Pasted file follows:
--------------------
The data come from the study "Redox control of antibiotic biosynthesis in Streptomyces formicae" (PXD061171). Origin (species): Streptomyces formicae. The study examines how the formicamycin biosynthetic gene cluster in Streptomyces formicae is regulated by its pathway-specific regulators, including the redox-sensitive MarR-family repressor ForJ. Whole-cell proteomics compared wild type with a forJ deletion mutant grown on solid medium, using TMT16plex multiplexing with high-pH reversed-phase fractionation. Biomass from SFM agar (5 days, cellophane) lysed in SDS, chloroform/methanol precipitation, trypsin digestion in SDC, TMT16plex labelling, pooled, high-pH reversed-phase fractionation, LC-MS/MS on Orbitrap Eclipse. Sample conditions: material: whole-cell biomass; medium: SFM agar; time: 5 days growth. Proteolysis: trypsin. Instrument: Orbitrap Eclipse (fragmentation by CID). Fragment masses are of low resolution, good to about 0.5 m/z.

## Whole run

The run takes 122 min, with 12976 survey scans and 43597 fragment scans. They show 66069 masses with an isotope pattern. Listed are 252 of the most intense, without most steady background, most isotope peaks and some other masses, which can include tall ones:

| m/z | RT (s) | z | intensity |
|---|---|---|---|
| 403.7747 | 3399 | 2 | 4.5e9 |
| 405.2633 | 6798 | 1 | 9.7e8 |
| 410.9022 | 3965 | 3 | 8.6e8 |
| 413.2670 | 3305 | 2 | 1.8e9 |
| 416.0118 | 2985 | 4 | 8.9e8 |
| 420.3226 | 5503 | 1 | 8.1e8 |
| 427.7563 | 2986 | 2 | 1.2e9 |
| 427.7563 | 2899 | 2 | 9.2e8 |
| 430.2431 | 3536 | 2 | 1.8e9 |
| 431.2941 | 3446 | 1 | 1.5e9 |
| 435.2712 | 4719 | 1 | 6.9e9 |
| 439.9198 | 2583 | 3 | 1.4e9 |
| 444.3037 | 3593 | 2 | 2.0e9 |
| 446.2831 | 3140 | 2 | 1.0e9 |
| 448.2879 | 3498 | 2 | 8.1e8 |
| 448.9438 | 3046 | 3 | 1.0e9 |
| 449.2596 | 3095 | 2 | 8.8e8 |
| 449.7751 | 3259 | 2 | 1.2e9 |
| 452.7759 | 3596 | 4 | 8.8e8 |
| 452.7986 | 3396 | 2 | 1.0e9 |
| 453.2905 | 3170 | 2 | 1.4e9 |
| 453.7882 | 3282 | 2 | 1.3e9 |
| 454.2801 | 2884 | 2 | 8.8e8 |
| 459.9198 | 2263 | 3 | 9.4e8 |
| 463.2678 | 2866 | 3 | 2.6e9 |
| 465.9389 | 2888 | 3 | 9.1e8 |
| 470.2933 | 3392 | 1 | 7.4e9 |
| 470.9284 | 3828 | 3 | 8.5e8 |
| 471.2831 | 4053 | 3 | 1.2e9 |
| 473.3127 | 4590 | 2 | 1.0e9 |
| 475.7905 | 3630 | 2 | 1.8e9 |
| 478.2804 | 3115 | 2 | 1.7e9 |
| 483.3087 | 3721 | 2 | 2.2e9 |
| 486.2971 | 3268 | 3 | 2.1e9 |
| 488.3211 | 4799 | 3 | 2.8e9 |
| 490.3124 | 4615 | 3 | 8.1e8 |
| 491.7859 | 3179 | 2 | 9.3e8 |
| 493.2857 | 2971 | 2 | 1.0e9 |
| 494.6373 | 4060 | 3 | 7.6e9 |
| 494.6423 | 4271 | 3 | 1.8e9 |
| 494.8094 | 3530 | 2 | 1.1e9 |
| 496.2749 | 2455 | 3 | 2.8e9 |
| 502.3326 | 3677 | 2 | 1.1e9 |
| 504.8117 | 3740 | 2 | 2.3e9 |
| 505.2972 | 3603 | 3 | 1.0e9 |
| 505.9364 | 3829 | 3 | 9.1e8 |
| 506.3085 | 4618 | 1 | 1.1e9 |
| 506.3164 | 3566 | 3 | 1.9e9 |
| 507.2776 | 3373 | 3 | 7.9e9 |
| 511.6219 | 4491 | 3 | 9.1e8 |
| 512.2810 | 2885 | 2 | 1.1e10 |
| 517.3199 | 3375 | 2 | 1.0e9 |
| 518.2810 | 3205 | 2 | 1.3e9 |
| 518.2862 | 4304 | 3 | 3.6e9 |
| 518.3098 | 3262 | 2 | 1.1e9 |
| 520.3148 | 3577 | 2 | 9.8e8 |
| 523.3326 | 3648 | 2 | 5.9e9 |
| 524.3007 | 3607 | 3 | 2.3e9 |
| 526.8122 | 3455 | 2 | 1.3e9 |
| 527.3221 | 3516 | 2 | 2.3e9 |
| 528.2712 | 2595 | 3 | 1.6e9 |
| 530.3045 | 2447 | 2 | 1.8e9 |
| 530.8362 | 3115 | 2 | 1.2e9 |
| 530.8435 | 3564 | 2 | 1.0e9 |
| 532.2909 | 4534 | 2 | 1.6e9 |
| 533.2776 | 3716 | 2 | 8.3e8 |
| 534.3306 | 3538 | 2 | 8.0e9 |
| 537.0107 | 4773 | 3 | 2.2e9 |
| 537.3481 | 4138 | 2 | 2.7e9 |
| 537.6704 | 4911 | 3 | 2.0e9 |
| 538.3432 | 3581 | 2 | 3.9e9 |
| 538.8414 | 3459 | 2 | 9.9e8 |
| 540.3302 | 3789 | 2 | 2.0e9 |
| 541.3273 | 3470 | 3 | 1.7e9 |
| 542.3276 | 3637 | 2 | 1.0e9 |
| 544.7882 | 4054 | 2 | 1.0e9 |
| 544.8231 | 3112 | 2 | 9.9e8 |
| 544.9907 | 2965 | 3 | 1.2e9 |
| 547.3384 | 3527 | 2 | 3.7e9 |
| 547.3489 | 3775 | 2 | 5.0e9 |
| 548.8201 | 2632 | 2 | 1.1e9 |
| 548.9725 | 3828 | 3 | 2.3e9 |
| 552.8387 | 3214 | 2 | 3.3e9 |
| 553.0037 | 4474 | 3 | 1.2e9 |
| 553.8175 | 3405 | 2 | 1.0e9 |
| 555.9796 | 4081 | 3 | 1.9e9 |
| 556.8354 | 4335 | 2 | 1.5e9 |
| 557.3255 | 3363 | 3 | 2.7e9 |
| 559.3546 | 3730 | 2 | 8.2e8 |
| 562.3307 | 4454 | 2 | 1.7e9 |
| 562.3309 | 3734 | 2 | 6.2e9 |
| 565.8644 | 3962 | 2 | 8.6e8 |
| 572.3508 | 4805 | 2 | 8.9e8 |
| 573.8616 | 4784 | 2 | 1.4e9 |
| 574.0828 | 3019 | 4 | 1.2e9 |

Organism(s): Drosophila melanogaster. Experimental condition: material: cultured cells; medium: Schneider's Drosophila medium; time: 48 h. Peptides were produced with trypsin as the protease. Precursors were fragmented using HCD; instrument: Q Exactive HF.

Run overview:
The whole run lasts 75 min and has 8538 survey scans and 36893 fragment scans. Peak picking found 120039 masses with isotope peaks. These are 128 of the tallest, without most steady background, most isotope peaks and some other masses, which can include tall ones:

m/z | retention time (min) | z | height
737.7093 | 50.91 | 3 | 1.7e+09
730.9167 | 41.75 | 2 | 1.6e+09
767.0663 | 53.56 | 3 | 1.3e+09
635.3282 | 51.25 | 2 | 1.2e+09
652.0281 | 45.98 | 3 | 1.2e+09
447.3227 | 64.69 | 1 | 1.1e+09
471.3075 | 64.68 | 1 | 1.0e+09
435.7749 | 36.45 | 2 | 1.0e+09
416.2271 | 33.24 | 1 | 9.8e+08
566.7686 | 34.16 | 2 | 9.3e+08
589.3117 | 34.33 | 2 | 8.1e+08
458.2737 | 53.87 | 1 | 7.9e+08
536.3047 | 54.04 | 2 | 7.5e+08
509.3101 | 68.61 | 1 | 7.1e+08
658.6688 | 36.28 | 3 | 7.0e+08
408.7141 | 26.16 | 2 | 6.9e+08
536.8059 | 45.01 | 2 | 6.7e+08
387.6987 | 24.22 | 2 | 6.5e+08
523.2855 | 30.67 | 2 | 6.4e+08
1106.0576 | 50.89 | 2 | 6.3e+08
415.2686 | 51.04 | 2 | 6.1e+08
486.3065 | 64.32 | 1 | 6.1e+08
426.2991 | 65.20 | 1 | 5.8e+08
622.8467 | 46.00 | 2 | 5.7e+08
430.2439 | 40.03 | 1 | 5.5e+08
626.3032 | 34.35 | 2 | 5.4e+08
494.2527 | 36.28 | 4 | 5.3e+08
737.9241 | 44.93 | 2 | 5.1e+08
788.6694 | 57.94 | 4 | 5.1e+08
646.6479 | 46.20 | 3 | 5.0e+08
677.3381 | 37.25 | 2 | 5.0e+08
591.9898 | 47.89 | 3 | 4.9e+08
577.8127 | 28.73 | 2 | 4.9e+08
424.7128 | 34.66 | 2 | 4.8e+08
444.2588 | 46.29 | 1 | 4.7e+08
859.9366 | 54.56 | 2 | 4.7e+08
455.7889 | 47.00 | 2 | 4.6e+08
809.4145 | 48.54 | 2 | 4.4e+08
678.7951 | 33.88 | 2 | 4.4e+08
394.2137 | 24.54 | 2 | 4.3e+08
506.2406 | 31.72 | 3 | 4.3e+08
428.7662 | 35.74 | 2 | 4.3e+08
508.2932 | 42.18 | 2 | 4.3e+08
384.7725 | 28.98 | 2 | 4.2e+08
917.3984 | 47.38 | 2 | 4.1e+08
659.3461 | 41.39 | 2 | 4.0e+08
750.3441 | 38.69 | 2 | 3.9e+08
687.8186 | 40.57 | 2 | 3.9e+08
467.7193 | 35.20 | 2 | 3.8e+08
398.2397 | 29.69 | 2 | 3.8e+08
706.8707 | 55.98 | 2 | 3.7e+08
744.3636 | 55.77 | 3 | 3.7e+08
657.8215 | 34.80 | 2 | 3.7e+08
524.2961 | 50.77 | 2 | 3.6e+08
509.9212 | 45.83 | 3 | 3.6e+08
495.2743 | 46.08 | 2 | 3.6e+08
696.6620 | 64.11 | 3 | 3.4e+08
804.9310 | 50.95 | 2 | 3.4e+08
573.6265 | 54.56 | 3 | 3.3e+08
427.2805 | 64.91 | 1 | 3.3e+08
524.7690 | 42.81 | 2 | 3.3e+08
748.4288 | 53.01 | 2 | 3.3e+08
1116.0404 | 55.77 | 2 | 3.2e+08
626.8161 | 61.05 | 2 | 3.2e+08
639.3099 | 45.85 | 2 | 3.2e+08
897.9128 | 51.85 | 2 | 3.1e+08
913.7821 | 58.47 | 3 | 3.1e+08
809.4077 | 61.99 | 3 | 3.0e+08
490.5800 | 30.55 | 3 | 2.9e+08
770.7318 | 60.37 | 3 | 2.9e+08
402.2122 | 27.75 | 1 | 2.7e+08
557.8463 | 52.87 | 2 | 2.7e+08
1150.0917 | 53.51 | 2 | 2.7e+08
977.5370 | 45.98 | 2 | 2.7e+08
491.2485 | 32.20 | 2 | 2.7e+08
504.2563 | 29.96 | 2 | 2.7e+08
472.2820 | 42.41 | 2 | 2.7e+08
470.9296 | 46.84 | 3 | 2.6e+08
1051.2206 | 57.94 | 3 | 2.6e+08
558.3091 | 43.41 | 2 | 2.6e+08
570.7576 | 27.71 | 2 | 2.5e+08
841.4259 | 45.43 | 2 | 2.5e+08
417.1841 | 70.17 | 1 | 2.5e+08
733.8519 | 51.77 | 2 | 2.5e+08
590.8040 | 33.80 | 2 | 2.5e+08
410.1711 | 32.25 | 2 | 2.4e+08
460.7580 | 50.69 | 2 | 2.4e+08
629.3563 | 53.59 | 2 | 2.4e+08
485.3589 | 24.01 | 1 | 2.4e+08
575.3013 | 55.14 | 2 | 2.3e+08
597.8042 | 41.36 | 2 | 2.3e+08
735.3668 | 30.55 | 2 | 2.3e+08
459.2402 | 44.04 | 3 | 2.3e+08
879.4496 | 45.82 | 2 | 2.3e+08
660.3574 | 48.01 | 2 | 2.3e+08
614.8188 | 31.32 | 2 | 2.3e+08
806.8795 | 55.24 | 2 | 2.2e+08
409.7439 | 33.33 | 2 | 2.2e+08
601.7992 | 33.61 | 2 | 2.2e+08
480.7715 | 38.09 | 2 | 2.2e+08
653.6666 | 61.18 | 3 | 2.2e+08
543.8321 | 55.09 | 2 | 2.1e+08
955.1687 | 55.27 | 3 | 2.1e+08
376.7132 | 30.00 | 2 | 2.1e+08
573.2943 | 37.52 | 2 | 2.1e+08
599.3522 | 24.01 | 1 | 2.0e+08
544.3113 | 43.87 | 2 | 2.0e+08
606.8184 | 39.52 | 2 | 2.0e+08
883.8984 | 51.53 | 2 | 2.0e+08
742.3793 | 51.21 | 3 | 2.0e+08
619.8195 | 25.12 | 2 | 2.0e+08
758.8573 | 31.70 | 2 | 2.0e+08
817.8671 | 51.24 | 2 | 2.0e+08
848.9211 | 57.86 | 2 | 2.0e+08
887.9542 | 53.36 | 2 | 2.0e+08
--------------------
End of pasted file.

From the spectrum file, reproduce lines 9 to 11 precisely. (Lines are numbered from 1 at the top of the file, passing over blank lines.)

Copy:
| 413.2670 | 3305 | 2 | 1.8e9 |
| 416.0118 | 2985 | 4 | 8.9e8 |
| 420.3226 | 5503 | 1 | 8.1e8 |